TBILISI, DFWatch – The international trade in weapons which fuels conflicts around the world may be brought under control, if talks in New York in July bear fruit.
If successful, the talks will lead to the world’s first Arms Trade Treaty, aimed at preventing weapons from reaching the hands of warlords and human rights abusers.
The trade in weapons is still little regulated on the international level, though some countries have strict national regulation. If the treaty is passed and ratified, it will force countries to follow a strict reporting system, preventing weapons from reaching countries and leaders which are likely to use them to violate international law.
Some have argued that the recent sentencing of Viktor Bout, a Russian weapons trader, demonstrates the need for a treaty. Others have pointed to the violence in Syria, and said the treaty would have prevented the escalating violence there.
The idea of having such a treaty was proposed as recently as in 2003 by a group of Nobel peace prize laureates led by Oscar Arias, and a proposal was put to a vote in the UN General Assembly in 2006. Only one country voted against: The United States.
The U.S. changed its position in 2009 under President Obama. Any treaty is practically meaningless without U.S. participation, because the country is responsible for 40 per cent of the global weapons trade.
It is uncertain whether a treaty will be ratified by the U.S. Senate, which requires a 2/3 majority. Even though the UN resolution which forms the basis for these talks explicitly says that an Arms Trade Treaty can not intervene in a country’s internal gun laws, more than half of the one hundred senators (45 Republicans and 13 Democrats) have said they will oppose a treaty which threatens the second amendment; the right to bear arms.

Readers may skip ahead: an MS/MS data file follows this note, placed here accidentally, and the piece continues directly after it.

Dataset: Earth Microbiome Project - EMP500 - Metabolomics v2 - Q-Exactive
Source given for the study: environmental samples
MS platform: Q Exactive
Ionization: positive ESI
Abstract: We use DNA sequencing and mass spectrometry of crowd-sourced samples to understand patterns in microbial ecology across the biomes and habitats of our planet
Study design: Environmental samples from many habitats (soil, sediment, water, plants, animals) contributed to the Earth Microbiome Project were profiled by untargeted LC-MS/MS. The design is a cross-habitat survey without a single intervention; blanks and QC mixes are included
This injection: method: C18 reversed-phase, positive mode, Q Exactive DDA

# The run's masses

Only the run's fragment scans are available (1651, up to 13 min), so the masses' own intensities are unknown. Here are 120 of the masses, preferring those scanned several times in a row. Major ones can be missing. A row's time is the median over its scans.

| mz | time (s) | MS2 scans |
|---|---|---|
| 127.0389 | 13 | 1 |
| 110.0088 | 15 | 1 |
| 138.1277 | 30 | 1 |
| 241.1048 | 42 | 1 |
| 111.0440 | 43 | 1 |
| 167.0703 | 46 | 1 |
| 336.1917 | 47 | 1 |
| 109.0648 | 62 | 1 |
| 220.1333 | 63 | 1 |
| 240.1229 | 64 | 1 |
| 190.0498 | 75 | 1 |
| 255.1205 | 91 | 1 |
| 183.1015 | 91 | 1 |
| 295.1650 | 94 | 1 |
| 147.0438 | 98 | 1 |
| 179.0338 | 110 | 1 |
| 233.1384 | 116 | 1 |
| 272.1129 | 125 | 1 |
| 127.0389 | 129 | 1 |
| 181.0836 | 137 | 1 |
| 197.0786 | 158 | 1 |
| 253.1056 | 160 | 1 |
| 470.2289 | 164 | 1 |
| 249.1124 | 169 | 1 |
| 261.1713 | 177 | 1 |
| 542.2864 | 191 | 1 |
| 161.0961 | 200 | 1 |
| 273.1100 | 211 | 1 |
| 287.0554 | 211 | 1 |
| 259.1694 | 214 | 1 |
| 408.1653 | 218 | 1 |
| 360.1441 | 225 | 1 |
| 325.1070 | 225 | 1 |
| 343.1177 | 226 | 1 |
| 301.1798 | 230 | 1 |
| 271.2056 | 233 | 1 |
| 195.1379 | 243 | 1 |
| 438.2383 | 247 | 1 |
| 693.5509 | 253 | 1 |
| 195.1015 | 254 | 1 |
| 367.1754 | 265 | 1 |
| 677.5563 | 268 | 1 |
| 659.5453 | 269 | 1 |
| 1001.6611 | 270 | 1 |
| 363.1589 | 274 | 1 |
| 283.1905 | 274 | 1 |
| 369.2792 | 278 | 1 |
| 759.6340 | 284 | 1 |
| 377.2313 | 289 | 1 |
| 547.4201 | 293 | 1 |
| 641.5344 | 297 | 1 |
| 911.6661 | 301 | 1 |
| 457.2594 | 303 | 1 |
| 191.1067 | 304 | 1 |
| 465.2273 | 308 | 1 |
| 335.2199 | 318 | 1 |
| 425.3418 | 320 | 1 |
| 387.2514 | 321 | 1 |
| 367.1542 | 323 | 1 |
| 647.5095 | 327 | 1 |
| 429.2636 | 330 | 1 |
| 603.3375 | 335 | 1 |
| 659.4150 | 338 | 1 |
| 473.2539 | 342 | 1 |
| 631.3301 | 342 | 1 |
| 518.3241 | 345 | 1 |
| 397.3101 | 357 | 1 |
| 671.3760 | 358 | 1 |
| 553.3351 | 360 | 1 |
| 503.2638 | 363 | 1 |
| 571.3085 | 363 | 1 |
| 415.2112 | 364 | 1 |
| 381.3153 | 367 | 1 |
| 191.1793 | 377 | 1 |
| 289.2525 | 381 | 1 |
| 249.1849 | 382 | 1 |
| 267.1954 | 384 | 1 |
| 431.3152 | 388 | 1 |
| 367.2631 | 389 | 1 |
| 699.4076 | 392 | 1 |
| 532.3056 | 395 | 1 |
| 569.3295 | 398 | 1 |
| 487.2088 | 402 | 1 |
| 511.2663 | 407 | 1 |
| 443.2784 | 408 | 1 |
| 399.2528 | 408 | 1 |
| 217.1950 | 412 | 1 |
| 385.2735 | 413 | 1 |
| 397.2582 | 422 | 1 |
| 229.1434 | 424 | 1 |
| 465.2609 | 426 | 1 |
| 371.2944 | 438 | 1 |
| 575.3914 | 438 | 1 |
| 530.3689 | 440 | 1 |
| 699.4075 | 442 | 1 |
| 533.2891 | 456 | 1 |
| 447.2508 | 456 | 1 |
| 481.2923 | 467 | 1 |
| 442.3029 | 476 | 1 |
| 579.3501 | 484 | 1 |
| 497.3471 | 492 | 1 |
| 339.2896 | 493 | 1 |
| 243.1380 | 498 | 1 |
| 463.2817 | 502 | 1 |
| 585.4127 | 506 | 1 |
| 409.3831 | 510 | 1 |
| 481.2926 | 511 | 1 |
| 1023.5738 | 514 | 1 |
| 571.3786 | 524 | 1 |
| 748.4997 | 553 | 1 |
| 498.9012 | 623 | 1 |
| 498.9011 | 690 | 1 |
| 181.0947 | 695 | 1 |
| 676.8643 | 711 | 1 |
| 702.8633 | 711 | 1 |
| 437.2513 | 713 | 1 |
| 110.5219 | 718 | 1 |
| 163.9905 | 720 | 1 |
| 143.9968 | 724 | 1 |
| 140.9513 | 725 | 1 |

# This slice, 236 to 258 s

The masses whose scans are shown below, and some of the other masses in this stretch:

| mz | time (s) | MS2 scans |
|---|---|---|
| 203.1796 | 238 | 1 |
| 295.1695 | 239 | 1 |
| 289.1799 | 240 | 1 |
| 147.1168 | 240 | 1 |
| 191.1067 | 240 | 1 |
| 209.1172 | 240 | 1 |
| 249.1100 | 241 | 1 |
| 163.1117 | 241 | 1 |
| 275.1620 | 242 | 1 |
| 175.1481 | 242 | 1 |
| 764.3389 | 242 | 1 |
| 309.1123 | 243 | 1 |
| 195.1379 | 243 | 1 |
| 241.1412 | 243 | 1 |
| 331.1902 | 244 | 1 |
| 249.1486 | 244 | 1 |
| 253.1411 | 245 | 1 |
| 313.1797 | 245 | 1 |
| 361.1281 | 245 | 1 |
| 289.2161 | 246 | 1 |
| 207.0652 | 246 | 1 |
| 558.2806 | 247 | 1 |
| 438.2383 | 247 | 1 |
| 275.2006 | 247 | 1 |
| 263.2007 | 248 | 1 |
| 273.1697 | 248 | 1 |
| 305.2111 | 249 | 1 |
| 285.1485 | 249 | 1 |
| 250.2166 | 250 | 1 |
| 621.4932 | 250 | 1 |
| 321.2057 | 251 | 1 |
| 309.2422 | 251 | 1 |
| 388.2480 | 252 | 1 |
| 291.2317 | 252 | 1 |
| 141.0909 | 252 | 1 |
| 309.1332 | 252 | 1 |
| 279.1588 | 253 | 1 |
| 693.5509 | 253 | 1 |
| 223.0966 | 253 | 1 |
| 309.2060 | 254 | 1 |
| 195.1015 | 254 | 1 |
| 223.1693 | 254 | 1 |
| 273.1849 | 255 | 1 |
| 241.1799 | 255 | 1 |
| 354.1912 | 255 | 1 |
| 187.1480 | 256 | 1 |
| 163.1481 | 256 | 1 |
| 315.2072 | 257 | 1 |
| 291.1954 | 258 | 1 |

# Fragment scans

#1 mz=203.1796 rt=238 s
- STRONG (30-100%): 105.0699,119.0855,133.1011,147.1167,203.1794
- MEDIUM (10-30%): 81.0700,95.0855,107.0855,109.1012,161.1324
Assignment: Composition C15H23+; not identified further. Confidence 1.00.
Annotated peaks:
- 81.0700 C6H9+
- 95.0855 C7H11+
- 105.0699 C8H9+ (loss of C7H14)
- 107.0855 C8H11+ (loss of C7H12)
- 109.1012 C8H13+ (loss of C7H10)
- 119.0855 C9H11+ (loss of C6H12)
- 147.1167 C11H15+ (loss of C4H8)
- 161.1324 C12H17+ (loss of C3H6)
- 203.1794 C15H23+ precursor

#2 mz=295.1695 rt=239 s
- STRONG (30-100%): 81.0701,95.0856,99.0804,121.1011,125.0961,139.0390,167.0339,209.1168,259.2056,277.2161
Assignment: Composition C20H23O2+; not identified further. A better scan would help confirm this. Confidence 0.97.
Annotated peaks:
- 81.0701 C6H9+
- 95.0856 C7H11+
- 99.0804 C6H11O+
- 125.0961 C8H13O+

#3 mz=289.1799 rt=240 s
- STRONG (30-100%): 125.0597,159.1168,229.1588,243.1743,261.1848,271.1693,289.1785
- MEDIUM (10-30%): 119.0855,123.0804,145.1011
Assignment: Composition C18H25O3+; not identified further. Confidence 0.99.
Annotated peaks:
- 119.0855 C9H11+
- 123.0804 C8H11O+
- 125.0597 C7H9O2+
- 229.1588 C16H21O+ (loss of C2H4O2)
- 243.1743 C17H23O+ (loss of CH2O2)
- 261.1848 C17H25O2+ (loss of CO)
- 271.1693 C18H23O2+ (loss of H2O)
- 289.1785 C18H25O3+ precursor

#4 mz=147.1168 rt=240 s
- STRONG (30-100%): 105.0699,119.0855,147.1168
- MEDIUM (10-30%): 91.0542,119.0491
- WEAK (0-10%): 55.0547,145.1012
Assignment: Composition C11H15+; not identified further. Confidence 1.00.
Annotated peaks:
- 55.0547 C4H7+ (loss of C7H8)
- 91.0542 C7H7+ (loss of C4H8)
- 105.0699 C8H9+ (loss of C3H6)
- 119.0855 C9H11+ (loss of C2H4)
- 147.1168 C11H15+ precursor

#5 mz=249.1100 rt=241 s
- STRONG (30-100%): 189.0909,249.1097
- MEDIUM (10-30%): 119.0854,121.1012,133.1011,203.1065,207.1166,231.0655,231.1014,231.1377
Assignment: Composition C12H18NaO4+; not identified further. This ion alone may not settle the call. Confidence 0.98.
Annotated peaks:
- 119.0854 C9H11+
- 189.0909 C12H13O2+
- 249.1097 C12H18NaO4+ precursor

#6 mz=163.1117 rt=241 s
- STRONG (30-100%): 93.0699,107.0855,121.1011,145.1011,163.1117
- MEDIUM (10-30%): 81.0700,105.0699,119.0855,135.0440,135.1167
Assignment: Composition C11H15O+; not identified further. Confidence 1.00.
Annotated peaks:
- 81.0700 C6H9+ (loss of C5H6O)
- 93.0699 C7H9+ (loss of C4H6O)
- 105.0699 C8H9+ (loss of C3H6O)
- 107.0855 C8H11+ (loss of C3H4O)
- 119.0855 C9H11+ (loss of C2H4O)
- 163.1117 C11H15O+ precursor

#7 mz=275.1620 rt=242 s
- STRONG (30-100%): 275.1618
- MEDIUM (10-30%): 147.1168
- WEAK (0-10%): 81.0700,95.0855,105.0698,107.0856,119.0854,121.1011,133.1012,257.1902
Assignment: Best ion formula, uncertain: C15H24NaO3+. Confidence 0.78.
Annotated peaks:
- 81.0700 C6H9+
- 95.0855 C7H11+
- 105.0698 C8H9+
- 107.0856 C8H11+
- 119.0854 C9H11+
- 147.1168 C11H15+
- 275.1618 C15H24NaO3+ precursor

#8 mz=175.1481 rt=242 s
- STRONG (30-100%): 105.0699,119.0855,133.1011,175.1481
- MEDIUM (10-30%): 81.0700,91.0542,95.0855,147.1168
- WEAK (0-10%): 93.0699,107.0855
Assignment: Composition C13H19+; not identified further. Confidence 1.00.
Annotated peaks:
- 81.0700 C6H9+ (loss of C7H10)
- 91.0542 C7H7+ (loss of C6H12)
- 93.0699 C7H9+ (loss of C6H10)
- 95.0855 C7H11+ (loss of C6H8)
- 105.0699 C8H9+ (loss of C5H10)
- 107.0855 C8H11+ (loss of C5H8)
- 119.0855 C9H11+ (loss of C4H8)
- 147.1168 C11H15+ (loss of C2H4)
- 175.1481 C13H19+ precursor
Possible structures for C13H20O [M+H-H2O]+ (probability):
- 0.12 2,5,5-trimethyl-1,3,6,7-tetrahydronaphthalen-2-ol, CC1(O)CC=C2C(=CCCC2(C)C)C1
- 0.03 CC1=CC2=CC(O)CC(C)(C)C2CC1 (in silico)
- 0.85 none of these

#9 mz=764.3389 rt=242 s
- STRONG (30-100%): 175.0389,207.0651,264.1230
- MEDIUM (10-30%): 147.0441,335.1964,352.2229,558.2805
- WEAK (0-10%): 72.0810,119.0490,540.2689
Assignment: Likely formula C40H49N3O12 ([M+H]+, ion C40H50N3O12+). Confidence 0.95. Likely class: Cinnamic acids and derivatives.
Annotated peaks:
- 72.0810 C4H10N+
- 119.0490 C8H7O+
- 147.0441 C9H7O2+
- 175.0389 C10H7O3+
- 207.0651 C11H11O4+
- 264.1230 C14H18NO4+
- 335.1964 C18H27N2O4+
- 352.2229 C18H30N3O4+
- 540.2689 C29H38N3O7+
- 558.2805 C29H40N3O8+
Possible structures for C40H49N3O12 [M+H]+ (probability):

The National Rifle Association has warned it will show up in New York during the negotiations, which start July 2., and fight against the treaty if it undermines the rights of American gun owners.
On the international level, the Obama administration has signaled that it won’t let itself be held down by any treaty in choosing who to sell weapons to. Thomas Countryman, Assistant Secretary at the U.S. State Department’s Bureau of International Security and Nonproliferation, said April 16 that the U.S. position ahead of the talks is that it will reserve the right to export weapons to countries it decides is ok to export to.
“There are some arms exports that the US approves, after careful review in our process that other states in the world would prefer we not approve. These kinds of transfers, even with a universal ATT, would still be matters of national security, of national interest, and of bilateral diplomatic exchanges to seek to find mutual accommodations about our differing views of the world and the common interest of promoting regional security,” Countryman said.
It is uncertain how a treaty would affect the South Caucasus region. The Swedish peace research institute SIPRI showed in 2010 that the three countries have increased their military spending five-fold in ten years. It writes in its 2011 report that the military buildup in the region continues, with Azerbaijan topping the list globally with a 60% increase in the years 2008-2011. Armenia is tenth on the same list.
In case a future treaty will limit the Caucasian leaders’ access to weapons, it is another issue if this will have much impact on the nascent domestic military industries which both Azerbaijan and Georgia have recently started building up.